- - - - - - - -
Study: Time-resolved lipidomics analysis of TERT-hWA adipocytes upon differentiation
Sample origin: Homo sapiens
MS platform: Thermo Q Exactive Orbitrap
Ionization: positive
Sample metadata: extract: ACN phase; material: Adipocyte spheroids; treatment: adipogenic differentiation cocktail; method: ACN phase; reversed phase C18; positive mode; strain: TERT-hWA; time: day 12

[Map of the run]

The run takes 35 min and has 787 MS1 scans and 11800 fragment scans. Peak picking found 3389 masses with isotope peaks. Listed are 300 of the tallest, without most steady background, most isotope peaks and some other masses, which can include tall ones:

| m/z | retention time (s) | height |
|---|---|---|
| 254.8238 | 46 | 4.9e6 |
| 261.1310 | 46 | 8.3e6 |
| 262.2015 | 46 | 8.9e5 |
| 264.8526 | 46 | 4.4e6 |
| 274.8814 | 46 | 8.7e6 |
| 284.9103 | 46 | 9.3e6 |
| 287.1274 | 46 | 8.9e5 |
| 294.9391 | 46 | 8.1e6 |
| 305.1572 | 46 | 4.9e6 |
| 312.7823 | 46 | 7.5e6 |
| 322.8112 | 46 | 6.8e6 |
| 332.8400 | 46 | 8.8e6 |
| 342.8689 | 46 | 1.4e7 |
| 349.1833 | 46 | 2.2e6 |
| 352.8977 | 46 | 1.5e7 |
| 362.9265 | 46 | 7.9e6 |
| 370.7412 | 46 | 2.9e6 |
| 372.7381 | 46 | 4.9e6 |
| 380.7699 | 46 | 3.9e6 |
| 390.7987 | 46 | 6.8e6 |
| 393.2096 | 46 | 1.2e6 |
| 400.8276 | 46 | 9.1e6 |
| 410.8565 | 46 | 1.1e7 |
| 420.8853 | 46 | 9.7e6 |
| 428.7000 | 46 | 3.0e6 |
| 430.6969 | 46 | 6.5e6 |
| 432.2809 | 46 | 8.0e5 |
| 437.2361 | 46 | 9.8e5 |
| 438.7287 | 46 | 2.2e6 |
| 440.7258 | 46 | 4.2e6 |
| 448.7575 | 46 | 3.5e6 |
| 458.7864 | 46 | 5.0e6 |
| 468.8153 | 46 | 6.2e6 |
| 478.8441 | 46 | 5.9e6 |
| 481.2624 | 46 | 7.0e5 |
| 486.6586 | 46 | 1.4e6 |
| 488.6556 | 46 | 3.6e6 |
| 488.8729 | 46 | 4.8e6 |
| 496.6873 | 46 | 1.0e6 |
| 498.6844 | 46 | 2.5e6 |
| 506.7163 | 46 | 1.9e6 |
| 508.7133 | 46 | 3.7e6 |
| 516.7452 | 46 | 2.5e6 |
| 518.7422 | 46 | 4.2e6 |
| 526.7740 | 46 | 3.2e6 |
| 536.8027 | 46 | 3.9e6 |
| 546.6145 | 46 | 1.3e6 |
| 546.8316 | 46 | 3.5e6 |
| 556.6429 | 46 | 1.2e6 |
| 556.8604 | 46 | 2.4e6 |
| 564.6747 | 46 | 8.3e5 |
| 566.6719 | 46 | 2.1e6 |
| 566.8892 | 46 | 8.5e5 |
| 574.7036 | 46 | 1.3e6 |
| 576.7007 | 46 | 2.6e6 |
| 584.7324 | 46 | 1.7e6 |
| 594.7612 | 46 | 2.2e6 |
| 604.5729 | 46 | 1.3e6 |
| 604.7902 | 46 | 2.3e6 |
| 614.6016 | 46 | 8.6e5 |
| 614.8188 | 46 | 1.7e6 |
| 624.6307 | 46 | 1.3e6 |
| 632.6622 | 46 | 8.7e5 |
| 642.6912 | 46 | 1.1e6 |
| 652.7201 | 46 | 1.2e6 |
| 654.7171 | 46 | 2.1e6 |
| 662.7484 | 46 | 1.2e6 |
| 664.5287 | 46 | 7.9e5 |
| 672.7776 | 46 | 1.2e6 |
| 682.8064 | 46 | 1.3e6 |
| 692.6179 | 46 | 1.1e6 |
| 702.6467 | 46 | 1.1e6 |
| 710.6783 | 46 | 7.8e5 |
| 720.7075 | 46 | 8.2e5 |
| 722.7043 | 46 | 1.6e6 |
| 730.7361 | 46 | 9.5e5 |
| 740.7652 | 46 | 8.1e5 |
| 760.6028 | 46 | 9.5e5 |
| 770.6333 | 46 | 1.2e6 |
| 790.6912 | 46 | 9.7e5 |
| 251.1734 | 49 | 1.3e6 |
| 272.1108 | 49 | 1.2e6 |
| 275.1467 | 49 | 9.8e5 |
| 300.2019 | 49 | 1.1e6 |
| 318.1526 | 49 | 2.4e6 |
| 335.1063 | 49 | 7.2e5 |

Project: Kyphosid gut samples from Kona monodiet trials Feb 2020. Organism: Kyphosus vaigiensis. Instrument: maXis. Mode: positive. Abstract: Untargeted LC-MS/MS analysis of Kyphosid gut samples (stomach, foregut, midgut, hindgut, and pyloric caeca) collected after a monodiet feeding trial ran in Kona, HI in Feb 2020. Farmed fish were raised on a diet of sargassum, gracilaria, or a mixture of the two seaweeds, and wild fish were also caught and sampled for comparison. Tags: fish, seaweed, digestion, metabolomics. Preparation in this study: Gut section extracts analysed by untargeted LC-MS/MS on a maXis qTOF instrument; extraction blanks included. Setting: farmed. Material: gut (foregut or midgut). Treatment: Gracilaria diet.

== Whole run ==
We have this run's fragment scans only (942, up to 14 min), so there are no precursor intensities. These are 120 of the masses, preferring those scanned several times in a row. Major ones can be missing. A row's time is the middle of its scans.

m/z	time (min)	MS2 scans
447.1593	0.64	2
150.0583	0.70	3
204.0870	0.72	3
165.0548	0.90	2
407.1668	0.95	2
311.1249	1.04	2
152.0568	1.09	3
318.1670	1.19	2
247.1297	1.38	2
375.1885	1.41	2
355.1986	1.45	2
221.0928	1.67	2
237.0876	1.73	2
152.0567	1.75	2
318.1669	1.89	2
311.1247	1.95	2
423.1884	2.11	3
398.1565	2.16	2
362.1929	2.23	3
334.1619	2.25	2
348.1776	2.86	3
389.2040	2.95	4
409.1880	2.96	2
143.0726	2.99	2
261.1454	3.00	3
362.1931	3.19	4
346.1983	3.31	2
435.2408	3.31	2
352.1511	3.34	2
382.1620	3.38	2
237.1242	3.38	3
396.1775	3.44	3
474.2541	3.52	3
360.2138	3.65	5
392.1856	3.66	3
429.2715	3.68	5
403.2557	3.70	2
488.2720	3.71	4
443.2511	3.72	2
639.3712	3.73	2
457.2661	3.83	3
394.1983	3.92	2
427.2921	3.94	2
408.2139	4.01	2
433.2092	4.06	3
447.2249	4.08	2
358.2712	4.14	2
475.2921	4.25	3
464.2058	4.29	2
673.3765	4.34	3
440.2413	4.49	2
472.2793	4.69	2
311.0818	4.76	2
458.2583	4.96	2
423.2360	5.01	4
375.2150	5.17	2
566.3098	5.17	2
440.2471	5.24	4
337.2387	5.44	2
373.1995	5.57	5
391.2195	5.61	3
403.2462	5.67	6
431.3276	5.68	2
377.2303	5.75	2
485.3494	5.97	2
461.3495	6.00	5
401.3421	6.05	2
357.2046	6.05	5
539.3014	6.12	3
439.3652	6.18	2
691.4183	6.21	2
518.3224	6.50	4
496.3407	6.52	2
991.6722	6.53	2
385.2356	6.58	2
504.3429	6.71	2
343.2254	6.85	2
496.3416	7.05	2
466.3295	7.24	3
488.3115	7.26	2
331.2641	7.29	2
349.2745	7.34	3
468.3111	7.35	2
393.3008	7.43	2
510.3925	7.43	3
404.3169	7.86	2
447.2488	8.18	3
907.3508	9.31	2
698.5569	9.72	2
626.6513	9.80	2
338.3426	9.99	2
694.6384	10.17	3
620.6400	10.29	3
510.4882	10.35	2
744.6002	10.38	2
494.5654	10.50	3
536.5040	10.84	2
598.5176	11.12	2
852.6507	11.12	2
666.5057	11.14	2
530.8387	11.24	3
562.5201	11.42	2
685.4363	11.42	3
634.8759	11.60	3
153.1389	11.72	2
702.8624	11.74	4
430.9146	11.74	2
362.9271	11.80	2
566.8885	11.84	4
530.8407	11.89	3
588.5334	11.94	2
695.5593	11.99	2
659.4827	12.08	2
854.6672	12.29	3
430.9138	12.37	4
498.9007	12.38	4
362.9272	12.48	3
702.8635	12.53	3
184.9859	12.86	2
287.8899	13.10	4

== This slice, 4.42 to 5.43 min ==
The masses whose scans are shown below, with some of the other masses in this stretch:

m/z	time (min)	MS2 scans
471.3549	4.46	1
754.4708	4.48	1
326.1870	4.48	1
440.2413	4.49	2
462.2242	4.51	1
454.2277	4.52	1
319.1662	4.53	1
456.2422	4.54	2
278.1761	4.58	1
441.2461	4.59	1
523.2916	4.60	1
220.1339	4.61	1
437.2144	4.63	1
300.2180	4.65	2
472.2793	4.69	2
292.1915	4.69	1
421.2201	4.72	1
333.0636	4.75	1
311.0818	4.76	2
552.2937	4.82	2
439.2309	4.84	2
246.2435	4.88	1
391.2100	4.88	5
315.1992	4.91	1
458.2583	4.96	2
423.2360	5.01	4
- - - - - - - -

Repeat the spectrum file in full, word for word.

Study: Time-resolved lipidomics analysis of TERT-hWA adipocytes upon differentiation
Sample origin: Homo sapiens
MS platform: Thermo Q Exactive Orbitrap
Ionization: positive
Sample metadata: extract: ACN phase; material: Adipocyte spheroids; treatment: adipogenic differentiation cocktail; method: ACN phase; reversed phase C18; positive mode; strain: TERT-hWA; time: day 12

[Map of the run]

The run takes 35 min and has 787 MS1 scans and 11800 fragment scans. Peak picking found 3389 masses with isotope peaks. Listed are 300 of the tallest, without most steady background, most isotope peaks and some other masses, which can include tall ones:

| m/z | retention time (s) | height |
|---|---|---|
| 254.8238 | 46 | 4.9e6 |
| 261.1310 | 46 | 8.3e6 |
| 262.2015 | 46 | 8.9e5 |
| 264.8526 | 46 | 4.4e6 |
| 274.8814 | 46 | 8.7e6 |
| 284.9103 | 46 | 9.3e6 |
| 287.1274 | 46 | 8.9e5 |
| 294.9391 | 46 | 8.1e6 |
| 305.1572 | 46 | 4.9e6 |
| 312.7823 | 46 | 7.5e6 |
| 322.8112 | 46 | 6.8e6 |
| 332.8400 | 46 | 8.8e6 |
| 342.8689 | 46 | 1.4e7 |
| 349.1833 | 46 | 2.2e6 |
| 352.8977 | 46 | 1.5e7 |
| 362.9265 | 46 | 7.9e6 |
| 370.7412 | 46 | 2.9e6 |
| 372.7381 | 46 | 4.9e6 |
| 380.7699 | 46 | 3.9e6 |
| 390.7987 | 46 | 6.8e6 |
| 393.2096 | 46 | 1.2e6 |
| 400.8276 | 46 | 9.1e6 |
| 410.8565 | 46 | 1.1e7 |
| 420.8853 | 46 | 9.7e6 |
| 428.7000 | 46 | 3.0e6 |
| 430.6969 | 46 | 6.5e6 |
| 432.2809 | 46 | 8.0e5 |
| 437.2361 | 46 | 9.8e5 |
| 438.7287 | 46 | 2.2e6 |
| 440.7258 | 46 | 4.2e6 |
| 448.7575 | 46 | 3.5e6 |
| 458.7864 | 46 | 5.0e6 |
| 468.8153 | 46 | 6.2e6 |
| 478.8441 | 46 | 5.9e6 |
| 481.2624 | 46 | 7.0e5 |
| 486.6586 | 46 | 1.4e6 |
| 488.6556 | 46 | 3.6e6 |
| 488.8729 | 46 | 4.8e6 |
| 496.6873 | 46 | 1.0e6 |
| 498.6844 | 46 | 2.5e6 |
| 506.7163 | 46 | 1.9e6 |
| 508.7133 | 46 | 3.7e6 |
| 516.7452 | 46 | 2.5e6 |
| 518.7422 | 46 | 4.2e6 |
| 526.7740 | 46 | 3.2e6 |
| 536.8027 | 46 | 3.9e6 |
| 546.6145 | 46 | 1.3e6 |
| 546.8316 | 46 | 3.5e6 |
| 556.6429 | 46 | 1.2e6 |
| 556.8604 | 46 | 2.4e6 |
| 564.6747 | 46 | 8.3e5 |
| 566.6719 | 46 | 2.1e6 |
| 566.8892 | 46 | 8.5e5 |
| 574.7036 | 46 | 1.3e6 |
| 576.7007 | 46 | 2.6e6 |
| 584.7324 | 46 | 1.7e6 |
| 594.7612 | 46 | 2.2e6 |
| 604.5729 | 46 | 1.3e6 |
| 604.7902 | 46 | 2.3e6 |
| 614.6016 | 46 | 8.6e5 |
| 614.8188 | 46 | 1.7e6 |
| 624.6307 | 46 | 1.3e6 |
| 632.6622 | 46 | 8.7e5 |
| 642.6912 | 46 | 1.1e6 |
| 652.7201 | 46 | 1.2e6 |
| 654.7171 | 46 | 2.1e6 |
| 662.7484 | 46 | 1.2e6 |
| 664.5287 | 46 | 7.9e5 |
| 672.7776 | 46 | 1.2e6 |
| 682.8064 | 46 | 1.3e6 |
| 692.6179 | 46 | 1.1e6 |
| 702.6467 | 46 | 1.1e6 |
| 710.6783 | 46 | 7.8e5 |
| 720.7075 | 46 | 8.2e5 |
| 722.7043 | 46 | 1.6e6 |
| 730.7361 | 46 | 9.5e5 |
| 740.7652 | 46 | 8.1e5 |
| 760.6028 | 46 | 9.5e5 |
| 770.6333 | 46 | 1.2e6 |
| 790.6912 | 46 | 9.7e5 |
| 251.1734 | 49 | 1.3e6 |
| 272.1108 | 49 | 1.2e6 |
| 275.1467 | 49 | 9.8e5 |
| 300.2019 | 49 | 1.1e6 |
| 318.1526 | 49 | 2.4e6 |
| 335.1063 | 49 | 7.2e5 |

Project: Kyphosid gut samples from Kona monodiet trials Feb 2020. Organism: Kyphosus vaigiensis. Instrument: maXis. Mode: positive. Abstract: Untargeted LC-MS/MS analysis of Kyphosid gut samples (stomach, foregut, midgut, hindgut, and pyloric caeca) collected after a monodiet feeding trial ran in Kona, HI in Feb 2020. Farmed fish were raised on a diet of sargassum, gracilaria, or a mixture of the two seaweeds, and wild fish were also caught and sampled for comparison. Tags: fish, seaweed, digestion, metabolomics. Preparation in this study: Gut section extracts analysed by untargeted LC-MS/MS on a maXis qTOF instrument; extraction blanks included. Setting: farmed. Material: gut (foregut or midgut). Treatment: Gracilaria diet.

== Whole run ==
We have this run's fragment scans only (942, up to 14 min), so there are no precursor intensities. These are 120 of the masses, preferring those scanned several times in a row. Major ones can be missing. A row's time is the middle of its scans.

m/z	time (min)	MS2 scans
447.1593	0.64	2
150.0583	0.70	3
204.0870	0.72	3
165.0548	0.90	2
407.1668	0.95	2
311.1249	1.04	2
152.0568	1.09	3
318.1670	1.19	2
247.1297	1.38	2
375.1885	1.41	2
355.1986	1.45	2
221.0928	1.67	2
237.0876	1.73	2
152.0567	1.75	2
318.1669	1.89	2
311.1247	1.95	2
423.1884	2.11	3
398.1565	2.16	2
362.1929	2.23	3
334.1619	2.25	2
348.1776	2.86	3
389.2040	2.95	4
409.1880	2.96	2
143.0726	2.99	2
261.1454	3.00	3
362.1931	3.19	4
346.1983	3.31	2
435.2408	3.31	2
352.1511	3.34	2
382.1620	3.38	2
237.1242	3.38	3
396.1775	3.44	3
474.2541	3.52	3
360.2138	3.65	5
392.1856	3.66	3
429.2715	3.68	5
403.2557	3.70	2
488.2720	3.71	4
443.2511	3.72	2
639.3712	3.73	2
457.2661	3.83	3
394.1983	3.92	2
427.2921	3.94	2
408.2139	4.01	2
433.2092	4.06	3
447.2249	4.08	2
358.2712	4.14	2
475.2921	4.25	3
464.2058	4.29	2
673.3765	4.34	3
440.2413	4.49	2
472.2793	4.69	2
311.0818	4.76	2
458.2583	4.96	2
423.2360	5.01	4
375.2150	5.17	2
566.3098	5.17	2
440.2471	5.24	4
337.2387	5.44	2
373.1995	5.57	5
391.2195	5.61	3
403.2462	5.67	6
431.3276	5.68	2
377.2303	5.75	2
485.3494	5.97	2
461.3495	6.00	5
401.3421	6.05	2
357.2046	6.05	5
539.3014	6.12	3
439.3652	6.18	2
691.4183	6.21	2
518.3224	6.50	4
496.3407	6.52	2
991.6722	6.53	2
385.2356	6.58	2
504.3429	6.71	2
343.2254	6.85	2
496.3416	7.05	2
466.3295	7.24	3
488.3115	7.26	2
331.2641	7.29	2
349.2745	7.34	3
468.3111	7.35	2
393.3008	7.43	2
510.3925	7.43	3
404.3169	7.86	2
447.2488	8.18	3
907.3508	9.31	2
698.5569	9.72	2
626.6513	9.80	2
338.3426	9.99	2
694.6384	10.17	3
620.6400	10.29	3
510.4882	10.35	2
744.6002	10.38	2
494.5654	10.50	3
536.5040	10.84	2
598.5176	11.12	2
852.6507	11.12	2
666.5057	11.14	2
530.8387	11.24	3
562.5201	11.42	2
685.4363	11.42	3
634.8759	11.60	3
153.1389	11.72	2
702.8624	11.74	4
430.9146	11.74	2
362.9271	11.80	2
566.8885	11.84	4
530.8407	11.89	3
588.5334	11.94	2
695.5593	11.99	2
659.4827	12.08	2
854.6672	12.29	3
430.9138	12.37	4
498.9007	12.38	4
362.9272	12.48	3
702.8635	12.53	3
184.9859	12.86	2
287.8899	13.10	4

== This slice, 4.42 to 5.43 min ==
The masses whose scans are shown below, with some of the other masses in this stretch:

m/z	time (min)	MS2 scans
471.3549	4.46	1
754.4708	4.48	1
326.1870	4.48	1
440.2413	4.49	2
462.2242	4.51	1
454.2277	4.52	1
319.1662	4.53	1
456.2422	4.54	2
278.1761	4.58	1
441.2461	4.59	1
523.2916	4.60	1
220.1339	4.61	1
437.2144	4.63	1
300.2180	4.65	2
472.2793	4.69	2
292.1915	4.69	1
421.2201	4.72	1
333.0636	4.75	1
311.0818	4.76	2
552.2937	4.82	2
439.2309	4.84	2
246.2435	4.88	1
391.2100	4.88	5
315.1992	4.91	1
458.2583	4.96	2
423.2360	5.01	4